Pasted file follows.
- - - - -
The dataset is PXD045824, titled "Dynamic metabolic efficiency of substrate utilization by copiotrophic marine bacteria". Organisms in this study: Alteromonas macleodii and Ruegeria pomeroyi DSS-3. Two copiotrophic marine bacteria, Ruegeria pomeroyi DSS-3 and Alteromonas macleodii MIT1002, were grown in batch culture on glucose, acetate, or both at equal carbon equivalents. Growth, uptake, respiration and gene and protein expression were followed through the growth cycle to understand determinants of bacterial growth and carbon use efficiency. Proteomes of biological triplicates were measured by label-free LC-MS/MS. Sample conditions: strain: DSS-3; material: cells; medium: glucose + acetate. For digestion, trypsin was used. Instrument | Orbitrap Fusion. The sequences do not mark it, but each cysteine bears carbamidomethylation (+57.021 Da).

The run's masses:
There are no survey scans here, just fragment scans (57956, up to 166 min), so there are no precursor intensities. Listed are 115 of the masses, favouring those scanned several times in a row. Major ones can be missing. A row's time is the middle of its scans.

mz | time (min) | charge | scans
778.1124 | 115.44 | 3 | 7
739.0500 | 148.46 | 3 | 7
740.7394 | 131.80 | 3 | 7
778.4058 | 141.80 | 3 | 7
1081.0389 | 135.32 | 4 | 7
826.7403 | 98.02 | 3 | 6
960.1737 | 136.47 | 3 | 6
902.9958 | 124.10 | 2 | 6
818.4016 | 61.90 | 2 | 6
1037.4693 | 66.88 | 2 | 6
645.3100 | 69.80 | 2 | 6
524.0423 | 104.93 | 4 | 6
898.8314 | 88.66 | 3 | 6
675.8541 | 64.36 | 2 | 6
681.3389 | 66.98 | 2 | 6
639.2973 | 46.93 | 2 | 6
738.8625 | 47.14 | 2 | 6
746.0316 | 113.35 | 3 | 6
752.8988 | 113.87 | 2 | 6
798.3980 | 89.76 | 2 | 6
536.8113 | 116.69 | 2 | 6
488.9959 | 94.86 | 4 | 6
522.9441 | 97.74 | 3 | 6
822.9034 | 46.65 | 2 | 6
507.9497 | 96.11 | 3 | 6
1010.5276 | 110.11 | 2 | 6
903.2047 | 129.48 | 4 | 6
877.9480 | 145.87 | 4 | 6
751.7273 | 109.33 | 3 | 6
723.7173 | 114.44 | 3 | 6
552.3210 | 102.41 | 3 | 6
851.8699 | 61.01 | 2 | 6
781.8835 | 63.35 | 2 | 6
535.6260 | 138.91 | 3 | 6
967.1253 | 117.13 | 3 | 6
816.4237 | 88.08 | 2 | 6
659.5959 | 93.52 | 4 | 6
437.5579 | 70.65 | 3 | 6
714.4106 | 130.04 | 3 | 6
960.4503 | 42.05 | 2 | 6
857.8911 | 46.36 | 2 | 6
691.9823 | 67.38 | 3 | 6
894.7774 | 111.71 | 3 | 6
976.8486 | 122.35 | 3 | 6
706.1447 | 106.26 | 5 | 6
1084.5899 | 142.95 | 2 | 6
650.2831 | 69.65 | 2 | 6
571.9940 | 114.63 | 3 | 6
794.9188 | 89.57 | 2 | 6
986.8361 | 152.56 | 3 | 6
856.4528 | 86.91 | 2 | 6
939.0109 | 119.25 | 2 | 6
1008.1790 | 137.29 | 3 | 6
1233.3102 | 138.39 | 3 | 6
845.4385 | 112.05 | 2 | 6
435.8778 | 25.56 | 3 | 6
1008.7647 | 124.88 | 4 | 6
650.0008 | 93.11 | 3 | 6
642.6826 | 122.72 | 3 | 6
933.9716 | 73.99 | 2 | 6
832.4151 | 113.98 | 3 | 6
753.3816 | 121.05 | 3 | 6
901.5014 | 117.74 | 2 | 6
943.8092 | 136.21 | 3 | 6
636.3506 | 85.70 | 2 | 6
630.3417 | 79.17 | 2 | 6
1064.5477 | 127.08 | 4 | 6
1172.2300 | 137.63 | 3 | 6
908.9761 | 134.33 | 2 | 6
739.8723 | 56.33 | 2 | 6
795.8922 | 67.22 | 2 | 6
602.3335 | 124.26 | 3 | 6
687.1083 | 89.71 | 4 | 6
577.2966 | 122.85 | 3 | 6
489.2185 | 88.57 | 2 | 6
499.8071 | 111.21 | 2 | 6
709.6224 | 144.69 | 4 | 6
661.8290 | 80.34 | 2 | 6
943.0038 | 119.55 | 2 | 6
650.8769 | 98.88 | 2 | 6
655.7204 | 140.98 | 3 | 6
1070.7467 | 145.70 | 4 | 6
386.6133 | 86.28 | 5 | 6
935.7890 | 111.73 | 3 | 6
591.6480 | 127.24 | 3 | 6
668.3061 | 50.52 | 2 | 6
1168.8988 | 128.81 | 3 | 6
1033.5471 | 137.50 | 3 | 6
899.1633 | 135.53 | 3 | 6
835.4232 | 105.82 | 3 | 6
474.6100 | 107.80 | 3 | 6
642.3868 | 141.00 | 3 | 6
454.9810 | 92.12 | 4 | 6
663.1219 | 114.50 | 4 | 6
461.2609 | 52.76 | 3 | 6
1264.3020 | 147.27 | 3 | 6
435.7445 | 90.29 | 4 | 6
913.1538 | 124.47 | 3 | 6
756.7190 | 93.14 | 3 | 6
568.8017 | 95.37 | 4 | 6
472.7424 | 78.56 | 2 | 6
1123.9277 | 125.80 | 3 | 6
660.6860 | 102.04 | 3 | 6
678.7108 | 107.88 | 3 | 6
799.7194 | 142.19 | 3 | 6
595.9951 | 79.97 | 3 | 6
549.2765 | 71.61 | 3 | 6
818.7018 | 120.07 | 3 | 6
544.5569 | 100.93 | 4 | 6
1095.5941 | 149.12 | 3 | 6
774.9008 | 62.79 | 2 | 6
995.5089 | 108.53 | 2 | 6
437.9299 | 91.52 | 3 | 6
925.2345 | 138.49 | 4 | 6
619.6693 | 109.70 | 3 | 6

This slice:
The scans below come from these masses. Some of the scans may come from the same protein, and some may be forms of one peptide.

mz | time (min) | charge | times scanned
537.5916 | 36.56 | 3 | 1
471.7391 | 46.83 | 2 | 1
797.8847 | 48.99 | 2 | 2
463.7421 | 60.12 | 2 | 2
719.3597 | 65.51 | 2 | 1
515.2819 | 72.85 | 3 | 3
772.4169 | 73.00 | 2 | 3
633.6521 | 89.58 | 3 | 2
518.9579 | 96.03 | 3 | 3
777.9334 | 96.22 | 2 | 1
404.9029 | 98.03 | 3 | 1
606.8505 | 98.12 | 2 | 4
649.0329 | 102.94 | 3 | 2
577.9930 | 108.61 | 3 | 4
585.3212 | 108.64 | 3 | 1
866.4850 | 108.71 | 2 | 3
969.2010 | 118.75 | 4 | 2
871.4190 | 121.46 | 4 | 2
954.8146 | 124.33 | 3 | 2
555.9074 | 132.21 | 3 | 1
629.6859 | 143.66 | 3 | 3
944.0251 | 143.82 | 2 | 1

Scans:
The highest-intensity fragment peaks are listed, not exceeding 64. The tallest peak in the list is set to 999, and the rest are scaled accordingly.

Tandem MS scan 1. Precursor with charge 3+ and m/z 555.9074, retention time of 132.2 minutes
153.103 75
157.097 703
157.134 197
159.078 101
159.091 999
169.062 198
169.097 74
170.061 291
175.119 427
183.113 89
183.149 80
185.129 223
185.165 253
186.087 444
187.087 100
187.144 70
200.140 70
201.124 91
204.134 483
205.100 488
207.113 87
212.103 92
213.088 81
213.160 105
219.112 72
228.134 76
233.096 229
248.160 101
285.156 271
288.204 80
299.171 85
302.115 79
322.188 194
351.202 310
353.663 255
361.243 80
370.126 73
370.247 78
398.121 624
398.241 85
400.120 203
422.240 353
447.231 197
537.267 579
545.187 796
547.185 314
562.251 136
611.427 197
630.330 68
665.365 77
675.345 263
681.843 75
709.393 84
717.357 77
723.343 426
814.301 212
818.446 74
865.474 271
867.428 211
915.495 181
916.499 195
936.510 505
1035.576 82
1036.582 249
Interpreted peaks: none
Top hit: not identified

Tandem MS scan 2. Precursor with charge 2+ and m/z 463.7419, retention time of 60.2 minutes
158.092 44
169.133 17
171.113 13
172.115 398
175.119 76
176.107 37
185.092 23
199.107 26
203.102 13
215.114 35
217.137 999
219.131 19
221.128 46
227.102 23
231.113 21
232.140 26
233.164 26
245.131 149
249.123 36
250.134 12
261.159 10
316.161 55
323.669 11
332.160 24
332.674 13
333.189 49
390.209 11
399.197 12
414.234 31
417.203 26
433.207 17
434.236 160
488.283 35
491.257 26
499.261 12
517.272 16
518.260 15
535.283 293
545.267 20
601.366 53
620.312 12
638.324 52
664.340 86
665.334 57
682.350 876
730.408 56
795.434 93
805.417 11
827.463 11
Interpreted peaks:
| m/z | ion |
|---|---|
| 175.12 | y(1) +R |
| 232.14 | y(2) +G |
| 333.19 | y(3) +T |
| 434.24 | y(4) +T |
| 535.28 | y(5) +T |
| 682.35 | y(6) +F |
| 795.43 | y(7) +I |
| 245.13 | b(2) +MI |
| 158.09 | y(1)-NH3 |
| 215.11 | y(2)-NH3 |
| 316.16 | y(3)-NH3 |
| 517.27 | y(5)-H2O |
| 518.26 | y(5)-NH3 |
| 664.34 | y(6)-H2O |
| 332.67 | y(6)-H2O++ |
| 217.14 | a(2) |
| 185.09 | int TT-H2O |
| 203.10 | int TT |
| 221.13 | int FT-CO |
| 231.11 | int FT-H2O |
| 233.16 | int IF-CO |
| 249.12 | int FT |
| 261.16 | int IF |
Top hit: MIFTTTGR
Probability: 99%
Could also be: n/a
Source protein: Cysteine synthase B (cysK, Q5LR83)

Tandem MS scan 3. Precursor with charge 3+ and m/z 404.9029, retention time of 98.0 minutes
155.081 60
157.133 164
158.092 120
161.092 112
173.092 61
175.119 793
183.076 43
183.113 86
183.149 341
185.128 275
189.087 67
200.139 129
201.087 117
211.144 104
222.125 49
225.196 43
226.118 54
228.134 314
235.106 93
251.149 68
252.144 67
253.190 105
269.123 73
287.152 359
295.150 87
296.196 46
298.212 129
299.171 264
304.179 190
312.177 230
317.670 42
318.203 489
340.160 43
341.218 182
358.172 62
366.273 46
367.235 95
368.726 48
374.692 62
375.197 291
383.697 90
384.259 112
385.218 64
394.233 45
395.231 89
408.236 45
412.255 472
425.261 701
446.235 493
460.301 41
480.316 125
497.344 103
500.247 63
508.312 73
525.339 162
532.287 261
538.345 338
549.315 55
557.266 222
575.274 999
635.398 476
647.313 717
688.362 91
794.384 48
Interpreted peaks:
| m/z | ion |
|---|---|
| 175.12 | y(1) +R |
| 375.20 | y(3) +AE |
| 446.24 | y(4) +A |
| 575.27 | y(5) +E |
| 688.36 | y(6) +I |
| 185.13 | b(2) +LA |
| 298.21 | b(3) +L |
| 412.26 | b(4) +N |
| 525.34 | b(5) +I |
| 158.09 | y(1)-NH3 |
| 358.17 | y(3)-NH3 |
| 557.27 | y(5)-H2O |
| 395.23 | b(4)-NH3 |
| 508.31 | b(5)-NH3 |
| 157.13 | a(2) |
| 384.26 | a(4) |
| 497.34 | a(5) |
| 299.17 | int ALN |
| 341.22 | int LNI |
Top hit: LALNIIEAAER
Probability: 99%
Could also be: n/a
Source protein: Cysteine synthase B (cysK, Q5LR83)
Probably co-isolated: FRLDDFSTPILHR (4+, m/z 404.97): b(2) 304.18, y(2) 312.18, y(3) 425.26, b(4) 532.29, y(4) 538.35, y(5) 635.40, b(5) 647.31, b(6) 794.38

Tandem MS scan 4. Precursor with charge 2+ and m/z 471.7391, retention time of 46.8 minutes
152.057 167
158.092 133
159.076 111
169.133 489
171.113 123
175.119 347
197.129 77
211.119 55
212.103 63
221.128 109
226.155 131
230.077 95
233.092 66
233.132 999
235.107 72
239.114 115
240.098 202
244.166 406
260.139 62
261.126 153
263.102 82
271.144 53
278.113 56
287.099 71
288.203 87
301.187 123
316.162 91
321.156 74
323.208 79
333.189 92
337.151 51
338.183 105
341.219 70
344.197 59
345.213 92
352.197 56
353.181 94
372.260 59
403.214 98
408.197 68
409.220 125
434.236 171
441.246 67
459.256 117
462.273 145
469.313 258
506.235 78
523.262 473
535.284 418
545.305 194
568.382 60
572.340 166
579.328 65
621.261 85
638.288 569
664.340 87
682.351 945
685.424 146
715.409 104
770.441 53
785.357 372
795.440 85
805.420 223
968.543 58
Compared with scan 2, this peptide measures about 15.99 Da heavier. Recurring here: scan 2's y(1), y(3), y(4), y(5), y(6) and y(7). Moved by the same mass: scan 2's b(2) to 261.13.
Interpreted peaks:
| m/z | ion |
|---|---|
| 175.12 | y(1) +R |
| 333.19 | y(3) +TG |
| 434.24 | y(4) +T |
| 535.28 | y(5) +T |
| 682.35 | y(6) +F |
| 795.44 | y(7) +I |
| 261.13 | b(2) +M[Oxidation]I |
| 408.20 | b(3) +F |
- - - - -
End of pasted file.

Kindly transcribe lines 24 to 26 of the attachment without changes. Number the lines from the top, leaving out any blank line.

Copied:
798.3980 | 89.76 | 2 | 6
536.8113 | 116.69 | 2 | 6
488.9959 | 94.86 | 4 | 6